Growing concern for 'pink death' drug and pure fentanyl

- Minneapolis police say a dangerous drug called “pink death” is still making the rounds. Officials say the potency of the drug as well as the increased circulation on the streets of pure fentanyl is concerning.

Police say the drug known as “pink,” “pink heroin” or “pink death” is essentially poison. It’s in powder or pill form. Pink came on the scene late summer, September. Dozens overdosed in just a few days using it. Authorities are seeing drug users buy it, use it and overdose in ways they’ve never seen before.

“We are finding that one and two doses of Narcan is not taking care of it,” said Minneapolis Police Public Information Officer John Elder. “We’ve had people as many as seven times for them to be able to be brought back.”

Pink is a synthetic opioid, which dealers purchase it on the internet. It’s fairly easy to get. 

“I put the word out that I wanted pink heroin, ‘I need a half a gram of pink heroin,’” said Stephanie Devich of Harm Reduction Services at Valhalla Place, a drug treatment center in Brooklyn Park. “I had it in three hours and that’s for me. So let’s say I’m an active user, I would have had it in – I don’t know – thirty minutes or less.”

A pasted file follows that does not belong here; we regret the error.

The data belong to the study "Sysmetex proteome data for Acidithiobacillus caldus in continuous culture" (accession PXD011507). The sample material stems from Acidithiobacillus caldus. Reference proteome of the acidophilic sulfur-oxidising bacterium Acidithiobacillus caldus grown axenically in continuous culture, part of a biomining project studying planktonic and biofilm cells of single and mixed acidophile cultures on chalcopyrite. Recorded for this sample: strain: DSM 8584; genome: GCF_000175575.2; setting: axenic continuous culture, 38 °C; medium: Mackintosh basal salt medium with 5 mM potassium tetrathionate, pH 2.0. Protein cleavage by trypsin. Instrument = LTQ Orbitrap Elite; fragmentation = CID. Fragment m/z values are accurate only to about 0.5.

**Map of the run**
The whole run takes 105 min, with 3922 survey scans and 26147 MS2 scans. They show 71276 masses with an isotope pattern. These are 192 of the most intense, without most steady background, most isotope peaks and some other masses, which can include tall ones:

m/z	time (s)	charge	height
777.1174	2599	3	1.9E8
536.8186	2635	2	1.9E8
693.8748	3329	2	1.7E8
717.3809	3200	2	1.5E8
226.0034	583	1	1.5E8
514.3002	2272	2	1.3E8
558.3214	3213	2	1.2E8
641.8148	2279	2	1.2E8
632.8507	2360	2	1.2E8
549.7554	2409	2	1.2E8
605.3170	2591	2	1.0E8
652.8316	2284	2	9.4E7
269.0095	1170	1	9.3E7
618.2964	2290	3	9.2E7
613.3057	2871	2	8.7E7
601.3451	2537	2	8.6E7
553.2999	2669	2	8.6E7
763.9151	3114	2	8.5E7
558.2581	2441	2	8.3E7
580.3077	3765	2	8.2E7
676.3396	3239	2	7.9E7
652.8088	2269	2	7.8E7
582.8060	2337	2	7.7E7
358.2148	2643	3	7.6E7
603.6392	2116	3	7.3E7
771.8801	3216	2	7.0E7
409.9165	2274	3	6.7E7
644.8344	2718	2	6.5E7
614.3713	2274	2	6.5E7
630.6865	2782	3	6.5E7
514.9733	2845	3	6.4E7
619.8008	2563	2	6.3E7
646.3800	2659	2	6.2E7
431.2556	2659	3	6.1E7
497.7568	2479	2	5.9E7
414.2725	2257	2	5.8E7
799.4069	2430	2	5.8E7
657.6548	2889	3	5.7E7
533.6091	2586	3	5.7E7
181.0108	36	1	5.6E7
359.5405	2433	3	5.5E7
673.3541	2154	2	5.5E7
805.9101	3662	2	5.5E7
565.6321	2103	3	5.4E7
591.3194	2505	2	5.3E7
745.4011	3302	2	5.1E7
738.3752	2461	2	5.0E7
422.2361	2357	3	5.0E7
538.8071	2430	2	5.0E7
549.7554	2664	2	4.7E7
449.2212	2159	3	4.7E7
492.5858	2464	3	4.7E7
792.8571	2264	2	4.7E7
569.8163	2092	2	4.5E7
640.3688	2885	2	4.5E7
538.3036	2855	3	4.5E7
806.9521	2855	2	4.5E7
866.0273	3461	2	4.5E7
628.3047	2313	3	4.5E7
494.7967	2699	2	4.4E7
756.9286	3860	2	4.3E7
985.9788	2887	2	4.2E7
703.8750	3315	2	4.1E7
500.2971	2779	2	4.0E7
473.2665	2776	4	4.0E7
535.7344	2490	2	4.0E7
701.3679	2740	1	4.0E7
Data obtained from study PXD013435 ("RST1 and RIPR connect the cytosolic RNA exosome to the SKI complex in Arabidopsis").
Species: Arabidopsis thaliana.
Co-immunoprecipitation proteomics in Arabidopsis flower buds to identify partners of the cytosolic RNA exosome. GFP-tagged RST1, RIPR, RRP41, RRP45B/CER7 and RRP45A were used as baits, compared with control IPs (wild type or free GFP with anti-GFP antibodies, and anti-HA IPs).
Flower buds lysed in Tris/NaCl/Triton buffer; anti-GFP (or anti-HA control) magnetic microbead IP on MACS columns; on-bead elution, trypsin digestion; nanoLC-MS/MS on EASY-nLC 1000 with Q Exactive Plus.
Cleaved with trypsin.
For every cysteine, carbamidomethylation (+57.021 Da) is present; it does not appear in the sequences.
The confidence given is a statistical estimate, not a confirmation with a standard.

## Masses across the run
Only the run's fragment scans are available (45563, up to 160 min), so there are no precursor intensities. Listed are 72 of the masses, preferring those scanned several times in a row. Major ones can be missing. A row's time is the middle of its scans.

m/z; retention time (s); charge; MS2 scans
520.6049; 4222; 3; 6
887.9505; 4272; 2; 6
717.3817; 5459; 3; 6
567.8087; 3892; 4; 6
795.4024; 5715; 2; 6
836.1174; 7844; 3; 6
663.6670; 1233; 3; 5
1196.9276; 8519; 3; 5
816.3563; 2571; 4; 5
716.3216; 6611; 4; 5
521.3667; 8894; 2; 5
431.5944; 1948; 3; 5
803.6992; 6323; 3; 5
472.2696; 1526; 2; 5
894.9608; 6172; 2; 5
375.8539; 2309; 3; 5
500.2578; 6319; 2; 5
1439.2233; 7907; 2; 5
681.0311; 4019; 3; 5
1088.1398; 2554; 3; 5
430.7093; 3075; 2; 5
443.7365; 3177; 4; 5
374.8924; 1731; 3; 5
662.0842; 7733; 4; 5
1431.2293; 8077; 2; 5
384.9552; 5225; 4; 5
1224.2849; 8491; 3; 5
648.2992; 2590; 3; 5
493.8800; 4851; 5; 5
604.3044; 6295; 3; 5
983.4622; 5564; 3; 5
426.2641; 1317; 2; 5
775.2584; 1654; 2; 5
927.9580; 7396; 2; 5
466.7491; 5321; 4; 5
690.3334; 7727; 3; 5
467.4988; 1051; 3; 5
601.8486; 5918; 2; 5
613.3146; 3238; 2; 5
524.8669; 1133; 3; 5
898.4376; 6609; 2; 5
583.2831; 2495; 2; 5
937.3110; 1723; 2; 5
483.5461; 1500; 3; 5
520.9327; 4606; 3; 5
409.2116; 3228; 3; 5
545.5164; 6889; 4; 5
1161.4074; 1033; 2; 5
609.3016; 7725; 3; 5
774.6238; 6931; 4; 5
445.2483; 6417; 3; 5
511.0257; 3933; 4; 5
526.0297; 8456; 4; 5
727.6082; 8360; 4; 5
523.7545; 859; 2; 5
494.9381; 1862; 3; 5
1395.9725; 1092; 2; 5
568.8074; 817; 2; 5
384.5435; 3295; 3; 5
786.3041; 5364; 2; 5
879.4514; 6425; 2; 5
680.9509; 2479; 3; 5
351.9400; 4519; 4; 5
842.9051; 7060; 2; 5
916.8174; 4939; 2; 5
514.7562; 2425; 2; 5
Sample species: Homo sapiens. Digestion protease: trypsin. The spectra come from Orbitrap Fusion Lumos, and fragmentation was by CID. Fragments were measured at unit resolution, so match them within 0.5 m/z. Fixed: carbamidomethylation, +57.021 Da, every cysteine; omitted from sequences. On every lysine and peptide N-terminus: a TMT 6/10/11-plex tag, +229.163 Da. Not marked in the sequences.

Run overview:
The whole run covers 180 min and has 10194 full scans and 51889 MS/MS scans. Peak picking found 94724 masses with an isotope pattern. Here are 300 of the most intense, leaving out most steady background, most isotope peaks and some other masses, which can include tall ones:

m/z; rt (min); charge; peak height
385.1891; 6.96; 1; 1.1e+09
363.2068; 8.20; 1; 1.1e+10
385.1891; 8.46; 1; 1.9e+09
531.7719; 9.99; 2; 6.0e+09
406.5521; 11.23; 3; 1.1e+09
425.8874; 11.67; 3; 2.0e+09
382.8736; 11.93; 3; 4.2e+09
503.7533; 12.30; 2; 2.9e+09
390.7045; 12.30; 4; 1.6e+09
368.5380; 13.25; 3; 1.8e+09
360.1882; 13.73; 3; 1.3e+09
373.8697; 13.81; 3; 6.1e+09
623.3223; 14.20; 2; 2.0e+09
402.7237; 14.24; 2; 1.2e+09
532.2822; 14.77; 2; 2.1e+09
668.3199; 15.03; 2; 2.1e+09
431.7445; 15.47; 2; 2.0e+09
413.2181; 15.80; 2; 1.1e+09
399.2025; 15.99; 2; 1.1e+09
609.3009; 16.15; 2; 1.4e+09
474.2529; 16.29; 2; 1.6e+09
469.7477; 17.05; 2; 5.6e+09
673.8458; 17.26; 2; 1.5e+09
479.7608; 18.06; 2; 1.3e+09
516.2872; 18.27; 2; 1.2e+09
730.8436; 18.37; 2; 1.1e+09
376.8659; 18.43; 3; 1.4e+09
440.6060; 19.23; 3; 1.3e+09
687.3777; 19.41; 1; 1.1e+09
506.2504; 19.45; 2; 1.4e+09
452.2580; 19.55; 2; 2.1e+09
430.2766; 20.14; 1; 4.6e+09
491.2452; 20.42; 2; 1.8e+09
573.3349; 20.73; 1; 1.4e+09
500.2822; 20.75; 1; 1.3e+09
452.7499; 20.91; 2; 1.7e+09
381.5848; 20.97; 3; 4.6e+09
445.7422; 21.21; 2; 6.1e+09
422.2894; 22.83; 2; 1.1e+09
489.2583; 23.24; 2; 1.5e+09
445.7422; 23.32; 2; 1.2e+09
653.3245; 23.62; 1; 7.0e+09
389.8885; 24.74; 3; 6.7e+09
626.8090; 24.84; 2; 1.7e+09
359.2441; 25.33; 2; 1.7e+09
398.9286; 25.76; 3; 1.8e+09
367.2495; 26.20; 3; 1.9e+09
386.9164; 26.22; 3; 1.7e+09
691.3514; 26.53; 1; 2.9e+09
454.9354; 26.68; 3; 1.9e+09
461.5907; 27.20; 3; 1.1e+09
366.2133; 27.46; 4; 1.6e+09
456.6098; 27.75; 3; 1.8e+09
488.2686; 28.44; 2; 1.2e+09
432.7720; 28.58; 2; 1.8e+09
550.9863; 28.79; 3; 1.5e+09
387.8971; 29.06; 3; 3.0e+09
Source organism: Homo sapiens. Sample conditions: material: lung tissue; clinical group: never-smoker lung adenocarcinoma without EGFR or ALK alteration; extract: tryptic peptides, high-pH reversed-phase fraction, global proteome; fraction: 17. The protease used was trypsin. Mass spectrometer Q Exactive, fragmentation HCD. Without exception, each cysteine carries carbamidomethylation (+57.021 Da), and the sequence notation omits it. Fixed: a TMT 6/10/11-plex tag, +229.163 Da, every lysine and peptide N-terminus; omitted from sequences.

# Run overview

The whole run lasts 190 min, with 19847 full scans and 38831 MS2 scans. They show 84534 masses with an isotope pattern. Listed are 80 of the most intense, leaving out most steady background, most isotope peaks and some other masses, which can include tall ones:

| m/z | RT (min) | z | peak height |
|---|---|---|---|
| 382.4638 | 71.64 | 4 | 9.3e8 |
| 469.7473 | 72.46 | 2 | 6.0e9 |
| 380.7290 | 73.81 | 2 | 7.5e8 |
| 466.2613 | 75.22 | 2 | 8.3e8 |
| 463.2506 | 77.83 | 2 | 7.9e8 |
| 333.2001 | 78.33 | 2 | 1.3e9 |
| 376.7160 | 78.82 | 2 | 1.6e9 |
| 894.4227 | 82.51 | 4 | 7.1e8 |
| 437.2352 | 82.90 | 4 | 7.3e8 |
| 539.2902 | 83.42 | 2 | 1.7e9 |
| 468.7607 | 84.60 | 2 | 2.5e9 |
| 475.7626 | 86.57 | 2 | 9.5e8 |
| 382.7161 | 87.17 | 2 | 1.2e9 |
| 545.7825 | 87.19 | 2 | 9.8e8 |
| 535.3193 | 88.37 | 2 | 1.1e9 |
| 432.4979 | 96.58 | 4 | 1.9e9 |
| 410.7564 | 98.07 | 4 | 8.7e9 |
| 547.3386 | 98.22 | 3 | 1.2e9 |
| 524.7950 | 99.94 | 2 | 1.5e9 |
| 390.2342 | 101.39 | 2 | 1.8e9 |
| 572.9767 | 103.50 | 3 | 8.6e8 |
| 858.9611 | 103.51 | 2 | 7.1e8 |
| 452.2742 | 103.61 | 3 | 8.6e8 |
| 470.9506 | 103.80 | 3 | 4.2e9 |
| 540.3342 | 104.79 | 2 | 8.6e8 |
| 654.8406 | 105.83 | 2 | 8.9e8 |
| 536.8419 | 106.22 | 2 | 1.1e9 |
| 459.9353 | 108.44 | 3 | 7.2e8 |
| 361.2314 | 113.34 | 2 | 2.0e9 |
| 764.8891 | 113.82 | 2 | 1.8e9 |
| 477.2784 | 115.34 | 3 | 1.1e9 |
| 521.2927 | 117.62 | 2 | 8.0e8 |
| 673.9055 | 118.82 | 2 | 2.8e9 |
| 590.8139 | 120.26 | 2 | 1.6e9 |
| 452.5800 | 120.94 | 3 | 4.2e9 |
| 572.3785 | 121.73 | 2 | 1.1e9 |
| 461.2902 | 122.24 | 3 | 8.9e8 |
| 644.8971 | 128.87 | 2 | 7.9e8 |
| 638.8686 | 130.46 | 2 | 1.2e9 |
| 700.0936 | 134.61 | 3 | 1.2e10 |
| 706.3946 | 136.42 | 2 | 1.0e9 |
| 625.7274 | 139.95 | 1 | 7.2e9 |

Devich later tested what she got, but it turned out not to be pink, which is a mix of opioids and fentanyl. Instead the drug she received was 100 percent fentanyl. Devich says drugs being sold as heroin, meth and cocaine are often pure fentanyl.

“If we had black tar heroin, we’d actually be much less at risk,” she said. “Other states, New Mexico has black tar heroin and they’re not seeing deaths like we are.”

Devich says she anticipates more use, more overdoses, more deaths as the holidays approach. Like in years past, she and others on the front lines will do everything they can to help.

“We’ve already seen kind of just in Minneapolis based on 911 calls,” she said. “I’ve seen a bit more of an influx for overdoses just this month so far. Already coming in as well as suicides will start to increase - just kind of seasonal unfortunately.”

Devich says last year Minnesota had 700 overdose deaths. With so much fentanyl circulating, she believes there will be more this year. 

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